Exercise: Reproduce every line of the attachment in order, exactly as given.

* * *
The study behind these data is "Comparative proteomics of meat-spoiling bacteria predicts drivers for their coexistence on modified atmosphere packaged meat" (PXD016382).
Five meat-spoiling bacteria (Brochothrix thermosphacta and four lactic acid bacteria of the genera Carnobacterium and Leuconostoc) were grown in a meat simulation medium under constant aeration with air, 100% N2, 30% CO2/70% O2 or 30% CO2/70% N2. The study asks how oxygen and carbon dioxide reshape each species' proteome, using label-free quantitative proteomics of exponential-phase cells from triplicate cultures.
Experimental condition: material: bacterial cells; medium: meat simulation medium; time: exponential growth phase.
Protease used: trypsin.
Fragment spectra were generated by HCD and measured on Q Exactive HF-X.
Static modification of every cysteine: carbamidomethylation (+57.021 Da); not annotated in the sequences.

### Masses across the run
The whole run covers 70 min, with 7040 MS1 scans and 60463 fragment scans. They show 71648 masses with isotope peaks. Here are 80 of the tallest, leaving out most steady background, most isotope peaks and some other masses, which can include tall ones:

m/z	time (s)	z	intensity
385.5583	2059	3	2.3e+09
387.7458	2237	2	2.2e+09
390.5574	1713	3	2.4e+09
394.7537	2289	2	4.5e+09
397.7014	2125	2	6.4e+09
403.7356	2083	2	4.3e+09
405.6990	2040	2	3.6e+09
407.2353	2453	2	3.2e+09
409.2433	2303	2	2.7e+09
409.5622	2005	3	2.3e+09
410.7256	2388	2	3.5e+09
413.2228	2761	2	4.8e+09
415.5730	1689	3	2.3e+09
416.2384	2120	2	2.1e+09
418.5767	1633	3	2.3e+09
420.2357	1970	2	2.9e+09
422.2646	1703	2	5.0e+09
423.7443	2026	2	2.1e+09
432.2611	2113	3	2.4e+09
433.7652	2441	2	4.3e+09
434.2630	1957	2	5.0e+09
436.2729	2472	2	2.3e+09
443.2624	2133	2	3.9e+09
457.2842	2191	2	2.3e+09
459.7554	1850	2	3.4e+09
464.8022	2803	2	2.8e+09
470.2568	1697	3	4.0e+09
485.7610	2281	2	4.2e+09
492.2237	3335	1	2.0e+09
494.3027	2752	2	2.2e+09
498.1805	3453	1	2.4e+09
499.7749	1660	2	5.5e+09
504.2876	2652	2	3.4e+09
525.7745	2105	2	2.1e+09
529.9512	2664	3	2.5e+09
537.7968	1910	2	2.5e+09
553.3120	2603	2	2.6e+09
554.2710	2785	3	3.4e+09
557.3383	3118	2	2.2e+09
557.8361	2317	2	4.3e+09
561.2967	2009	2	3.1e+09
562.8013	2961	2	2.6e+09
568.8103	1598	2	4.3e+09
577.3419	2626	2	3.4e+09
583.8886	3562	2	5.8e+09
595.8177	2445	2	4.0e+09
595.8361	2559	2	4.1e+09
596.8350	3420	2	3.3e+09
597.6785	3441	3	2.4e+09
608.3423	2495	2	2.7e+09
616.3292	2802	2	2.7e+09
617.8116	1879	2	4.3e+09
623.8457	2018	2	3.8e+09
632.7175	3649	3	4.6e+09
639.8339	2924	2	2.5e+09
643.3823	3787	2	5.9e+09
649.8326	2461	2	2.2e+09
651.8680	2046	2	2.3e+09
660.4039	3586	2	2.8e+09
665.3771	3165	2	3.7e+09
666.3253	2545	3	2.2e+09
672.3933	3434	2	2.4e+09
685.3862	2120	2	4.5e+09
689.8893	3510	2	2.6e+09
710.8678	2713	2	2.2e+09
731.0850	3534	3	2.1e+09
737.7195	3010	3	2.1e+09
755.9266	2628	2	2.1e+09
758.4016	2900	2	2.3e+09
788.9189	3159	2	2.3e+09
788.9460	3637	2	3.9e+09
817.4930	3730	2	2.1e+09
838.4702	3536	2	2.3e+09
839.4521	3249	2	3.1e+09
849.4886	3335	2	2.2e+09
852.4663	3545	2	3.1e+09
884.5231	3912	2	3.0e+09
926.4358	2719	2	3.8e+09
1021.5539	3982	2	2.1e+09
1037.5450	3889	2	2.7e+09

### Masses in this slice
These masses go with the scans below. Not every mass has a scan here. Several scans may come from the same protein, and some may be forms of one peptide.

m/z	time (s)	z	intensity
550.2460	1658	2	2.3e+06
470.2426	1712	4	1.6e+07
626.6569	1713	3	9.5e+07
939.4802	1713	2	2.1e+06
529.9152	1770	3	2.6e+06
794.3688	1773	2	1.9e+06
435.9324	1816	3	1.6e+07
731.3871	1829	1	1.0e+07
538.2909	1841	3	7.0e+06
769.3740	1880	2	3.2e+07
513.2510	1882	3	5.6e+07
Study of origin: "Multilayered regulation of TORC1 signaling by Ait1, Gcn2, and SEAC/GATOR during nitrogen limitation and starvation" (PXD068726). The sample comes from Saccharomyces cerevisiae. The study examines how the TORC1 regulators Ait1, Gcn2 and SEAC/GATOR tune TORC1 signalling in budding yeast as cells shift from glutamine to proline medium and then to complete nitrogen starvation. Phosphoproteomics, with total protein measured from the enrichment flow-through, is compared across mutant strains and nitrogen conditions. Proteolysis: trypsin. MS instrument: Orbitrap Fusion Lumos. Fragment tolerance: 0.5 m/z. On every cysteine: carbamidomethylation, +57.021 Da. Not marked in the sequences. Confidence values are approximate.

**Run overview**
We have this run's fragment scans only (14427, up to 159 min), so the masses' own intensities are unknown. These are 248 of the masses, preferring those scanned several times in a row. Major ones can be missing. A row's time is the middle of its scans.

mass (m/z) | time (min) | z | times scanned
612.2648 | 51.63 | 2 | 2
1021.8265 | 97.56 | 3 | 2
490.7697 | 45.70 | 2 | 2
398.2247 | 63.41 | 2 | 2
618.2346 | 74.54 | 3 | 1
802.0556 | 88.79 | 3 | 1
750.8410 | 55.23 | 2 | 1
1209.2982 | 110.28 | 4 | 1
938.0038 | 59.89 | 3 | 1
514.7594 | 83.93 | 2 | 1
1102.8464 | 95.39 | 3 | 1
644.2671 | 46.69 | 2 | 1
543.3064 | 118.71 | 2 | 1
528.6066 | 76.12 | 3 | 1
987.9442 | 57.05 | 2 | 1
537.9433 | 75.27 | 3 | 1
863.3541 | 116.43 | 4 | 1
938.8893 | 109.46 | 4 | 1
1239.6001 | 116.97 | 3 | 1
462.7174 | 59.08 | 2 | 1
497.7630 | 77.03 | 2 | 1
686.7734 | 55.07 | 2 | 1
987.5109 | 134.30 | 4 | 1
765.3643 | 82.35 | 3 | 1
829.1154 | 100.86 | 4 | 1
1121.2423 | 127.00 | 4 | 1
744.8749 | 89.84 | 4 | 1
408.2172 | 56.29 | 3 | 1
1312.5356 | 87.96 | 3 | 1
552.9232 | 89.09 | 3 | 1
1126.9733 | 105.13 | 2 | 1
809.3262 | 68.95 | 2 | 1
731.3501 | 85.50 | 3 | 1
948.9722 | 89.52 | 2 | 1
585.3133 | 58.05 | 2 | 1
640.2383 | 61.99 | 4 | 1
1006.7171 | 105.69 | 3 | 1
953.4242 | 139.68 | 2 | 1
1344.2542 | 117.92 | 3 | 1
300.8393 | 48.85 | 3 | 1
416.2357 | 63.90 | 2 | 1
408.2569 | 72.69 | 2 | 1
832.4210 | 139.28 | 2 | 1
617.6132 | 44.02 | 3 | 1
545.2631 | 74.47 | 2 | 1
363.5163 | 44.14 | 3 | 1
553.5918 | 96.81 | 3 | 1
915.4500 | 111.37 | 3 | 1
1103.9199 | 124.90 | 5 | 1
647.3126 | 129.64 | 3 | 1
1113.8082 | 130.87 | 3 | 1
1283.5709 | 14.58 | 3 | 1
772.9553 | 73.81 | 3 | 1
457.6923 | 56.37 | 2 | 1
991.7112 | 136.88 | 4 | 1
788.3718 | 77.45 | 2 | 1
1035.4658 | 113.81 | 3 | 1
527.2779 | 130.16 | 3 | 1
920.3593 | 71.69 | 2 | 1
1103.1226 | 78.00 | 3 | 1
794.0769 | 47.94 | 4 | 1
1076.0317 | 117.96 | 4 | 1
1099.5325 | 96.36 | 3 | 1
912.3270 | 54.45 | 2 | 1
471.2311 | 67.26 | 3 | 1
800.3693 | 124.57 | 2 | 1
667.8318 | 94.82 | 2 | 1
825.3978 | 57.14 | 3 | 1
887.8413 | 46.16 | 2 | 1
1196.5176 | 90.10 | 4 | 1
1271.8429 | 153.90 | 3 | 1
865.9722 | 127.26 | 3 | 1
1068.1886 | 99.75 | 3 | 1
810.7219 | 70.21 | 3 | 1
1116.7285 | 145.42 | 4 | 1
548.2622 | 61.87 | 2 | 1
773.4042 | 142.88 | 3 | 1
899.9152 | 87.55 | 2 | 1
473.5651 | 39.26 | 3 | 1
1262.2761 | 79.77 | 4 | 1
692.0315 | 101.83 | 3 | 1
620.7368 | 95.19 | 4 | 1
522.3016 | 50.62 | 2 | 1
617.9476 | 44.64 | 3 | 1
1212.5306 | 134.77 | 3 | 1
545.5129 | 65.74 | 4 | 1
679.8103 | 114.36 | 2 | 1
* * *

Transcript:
The study behind these data is "Comparative proteomics of meat-spoiling bacteria predicts drivers for their coexistence on modified atmosphere packaged meat" (PXD016382).
Five meat-spoiling bacteria (Brochothrix thermosphacta and four lactic acid bacteria of the genera Carnobacterium and Leuconostoc) were grown in a meat simulation medium under constant aeration with air, 100% N2, 30% CO2/70% O2 or 30% CO2/70% N2. The study asks how oxygen and carbon dioxide reshape each species' proteome, using label-free quantitative proteomics of exponential-phase cells from triplicate cultures.
Experimental condition: material: bacterial cells; medium: meat simulation medium; time: exponential growth phase.
Protease used: trypsin.
Fragment spectra were generated by HCD and measured on Q Exactive HF-X.
Static modification of every cysteine: carbamidomethylation (+57.021 Da); not annotated in the sequences.

### Masses across the run
The whole run covers 70 min, with 7040 MS1 scans and 60463 fragment scans. They show 71648 masses with isotope peaks. Here are 80 of the tallest, leaving out most steady background, most isotope peaks and some other masses, which can include tall ones:

m/z	time (s)	z	intensity
385.5583	2059	3	2.3e+09
387.7458	2237	2	2.2e+09
390.5574	1713	3	2.4e+09
394.7537	2289	2	4.5e+09
397.7014	2125	2	6.4e+09
403.7356	2083	2	4.3e+09
405.6990	2040	2	3.6e+09
407.2353	2453	2	3.2e+09
409.2433	2303	2	2.7e+09
409.5622	2005	3	2.3e+09
410.7256	2388	2	3.5e+09
413.2228	2761	2	4.8e+09
415.5730	1689	3	2.3e+09
416.2384	2120	2	2.1e+09
418.5767	1633	3	2.3e+09
420.2357	1970	2	2.9e+09
422.2646	1703	2	5.0e+09
423.7443	2026	2	2.1e+09
432.2611	2113	3	2.4e+09
433.7652	2441	2	4.3e+09
434.2630	1957	2	5.0e+09
436.2729	2472	2	2.3e+09
443.2624	2133	2	3.9e+09
457.2842	2191	2	2.3e+09
459.7554	1850	2	3.4e+09
464.8022	2803	2	2.8e+09
470.2568	1697	3	4.0e+09
485.7610	2281	2	4.2e+09
492.2237	3335	1	2.0e+09
494.3027	2752	2	2.2e+09
498.1805	3453	1	2.4e+09
499.7749	1660	2	5.5e+09
504.2876	2652	2	3.4e+09
525.7745	2105	2	2.1e+09
529.9512	2664	3	2.5e+09
537.7968	1910	2	2.5e+09
553.3120	2603	2	2.6e+09
554.2710	2785	3	3.4e+09
557.3383	3118	2	2.2e+09
557.8361	2317	2	4.3e+09
561.2967	2009	2	3.1e+09
562.8013	2961	2	2.6e+09
568.8103	1598	2	4.3e+09
577.3419	2626	2	3.4e+09
583.8886	3562	2	5.8e+09
595.8177	2445	2	4.0e+09
595.8361	2559	2	4.1e+09
596.8350	3420	2	3.3e+09
597.6785	3441	3	2.4e+09
608.3423	2495	2	2.7e+09
616.3292	2802	2	2.7e+09
617.8116	1879	2	4.3e+09
623.8457	2018	2	3.8e+09
632.7175	3649	3	4.6e+09
639.8339	2924	2	2.5e+09
643.3823	3787	2	5.9e+09
649.8326	2461	2	2.2e+09
651.8680	2046	2	2.3e+09
660.4039	3586	2	2.8e+09
665.3771	3165	2	3.7e+09
666.3253	2545	3	2.2e+09
672.3933	3434	2	2.4e+09
685.3862	2120	2	4.5e+09
689.8893	3510	2	2.6e+09
710.8678	2713	2	2.2e+09
731.0850	3534	3	2.1e+09
737.7195	3010	3	2.1e+09
755.9266	2628	2	2.1e+09
758.4016	2900	2	2.3e+09
788.9189	3159	2	2.3e+09
788.9460	3637	2	3.9e+09
817.4930	3730	2	2.1e+09
838.4702	3536	2	2.3e+09
839.4521	3249	2	3.1e+09
849.4886	3335	2	2.2e+09
852.4663	3545	2	3.1e+09
884.5231	3912	2	3.0e+09
926.4358	2719	2	3.8e+09
1021.5539	3982	2	2.1e+09
1037.5450	3889	2	2.7e+09

### Masses in this slice
These masses go with the scans below. Not every mass has a scan here. Several scans may come from the same protein, and some may be forms of one peptide.

m/z	time (s)	z	intensity
550.2460	1658	2	2.3e+06
470.2426	1712	4	1.6e+07
626.6569	1713	3	9.5e+07
939.4802	1713	2	2.1e+06
529.9152	1770	3	2.6e+06
794.3688	1773	2	1.9e+06
435.9324	1816	3	1.6e+07
731.3871	1829	1	1.0e+07
538.2909	1841	3	7.0e+06
769.3740	1880	2	3.2e+07
513.2510	1882	3	5.6e+07
Study of origin: "Multilayered regulation of TORC1 signaling by Ait1, Gcn2, and SEAC/GATOR during nitrogen limitation and starvation" (PXD068726). The sample comes from Saccharomyces cerevisiae. The study examines how the TORC1 regulators Ait1, Gcn2 and SEAC/GATOR tune TORC1 signalling in budding yeast as cells shift from glutamine to proline medium and then to complete nitrogen starvation. Phosphoproteomics, with total protein measured from the enrichment flow-through, is compared across mutant strains and nitrogen conditions. Proteolysis: trypsin. MS instrument: Orbitrap Fusion Lumos. Fragment tolerance: 0.5 m/z. On every cysteine: carbamidomethylation, +57.021 Da. Not marked in the sequences. Confidence values are approximate.

**Run overview**
We have this run's fragment scans only (14427, up to 159 min), so the masses' own intensities are unknown. These are 248 of the masses, preferring those scanned several times in a row. Major ones can be missing. A row's time is the middle of its scans.

mass (m/z) | time (min) | z | times scanned
612.2648 | 51.63 | 2 | 2
1021.8265 | 97.56 | 3 | 2
490.7697 | 45.70 | 2 | 2
398.2247 | 63.41 | 2 | 2
618.2346 | 74.54 | 3 | 1
802.0556 | 88.79 | 3 | 1
750.8410 | 55.23 | 2 | 1
1209.2982 | 110.28 | 4 | 1
938.0038 | 59.89 | 3 | 1
514.7594 | 83.93 | 2 | 1
1102.8464 | 95.39 | 3 | 1
644.2671 | 46.69 | 2 | 1
543.3064 | 118.71 | 2 | 1
528.6066 | 76.12 | 3 | 1
987.9442 | 57.05 | 2 | 1
537.9433 | 75.27 | 3 | 1
863.3541 | 116.43 | 4 | 1
938.8893 | 109.46 | 4 | 1
1239.6001 | 116.97 | 3 | 1
462.7174 | 59.08 | 2 | 1
497.7630 | 77.03 | 2 | 1
686.7734 | 55.07 | 2 | 1
987.5109 | 134.30 | 4 | 1
765.3643 | 82.35 | 3 | 1
829.1154 | 100.86 | 4 | 1
1121.2423 | 127.00 | 4 | 1
744.8749 | 89.84 | 4 | 1
408.2172 | 56.29 | 3 | 1
1312.5356 | 87.96 | 3 | 1
552.9232 | 89.09 | 3 | 1
1126.9733 | 105.13 | 2 | 1
809.3262 | 68.95 | 2 | 1
731.3501 | 85.50 | 3 | 1
948.9722 | 89.52 | 2 | 1
585.3133 | 58.05 | 2 | 1
640.2383 | 61.99 | 4 | 1
1006.7171 | 105.69 | 3 | 1
953.4242 | 139.68 | 2 | 1
1344.2542 | 117.92 | 3 | 1
300.8393 | 48.85 | 3 | 1
416.2357 | 63.90 | 2 | 1
408.2569 | 72.69 | 2 | 1
832.4210 | 139.28 | 2 | 1
617.6132 | 44.02 | 3 | 1
545.2631 | 74.47 | 2 | 1
363.5163 | 44.14 | 3 | 1
553.5918 | 96.81 | 3 | 1
915.4500 | 111.37 | 3 | 1
1103.9199 | 124.90 | 5 | 1
647.3126 | 129.64 | 3 | 1
1113.8082 | 130.87 | 3 | 1
1283.5709 | 14.58 | 3 | 1
772.9553 | 73.81 | 3 | 1
457.6923 | 56.37 | 2 | 1
991.7112 | 136.88 | 4 | 1
788.3718 | 77.45 | 2 | 1
1035.4658 | 113.81 | 3 | 1
527.2779 | 130.16 | 3 | 1
920.3593 | 71.69 | 2 | 1
1103.1226 | 78.00 | 3 | 1
794.0769 | 47.94 | 4 | 1
1076.0317 | 117.96 | 4 | 1
1099.5325 | 96.36 | 3 | 1
912.3270 | 54.45 | 2 | 1
471.2311 | 67.26 | 3 | 1
800.3693 | 124.57 | 2 | 1
667.8318 | 94.82 | 2 | 1
825.3978 | 57.14 | 3 | 1
887.8413 | 46.16 | 2 | 1
1196.5176 | 90.10 | 4 | 1
1271.8429 | 153.90 | 3 | 1
865.9722 | 127.26 | 3 | 1
1068.1886 | 99.75 | 3 | 1
810.7219 | 70.21 | 3 | 1
1116.7285 | 145.42 | 4 | 1
548.2622 | 61.87 | 2 | 1
773.4042 | 142.88 | 3 | 1
899.9152 | 87.55 | 2 | 1
473.5651 | 39.26 | 3 | 1
1262.2761 | 79.77 | 4 | 1
692.0315 | 101.83 | 3 | 1
620.7368 | 95.19 | 4 | 1
522.3016 | 50.62 | 2 | 1
617.9476 | 44.64 | 3 | 1
1212.5306 | 134.77 | 3 | 1
545.5129 | 65.74 | 4 | 1
679.8103 | 114.36 | 2 | 1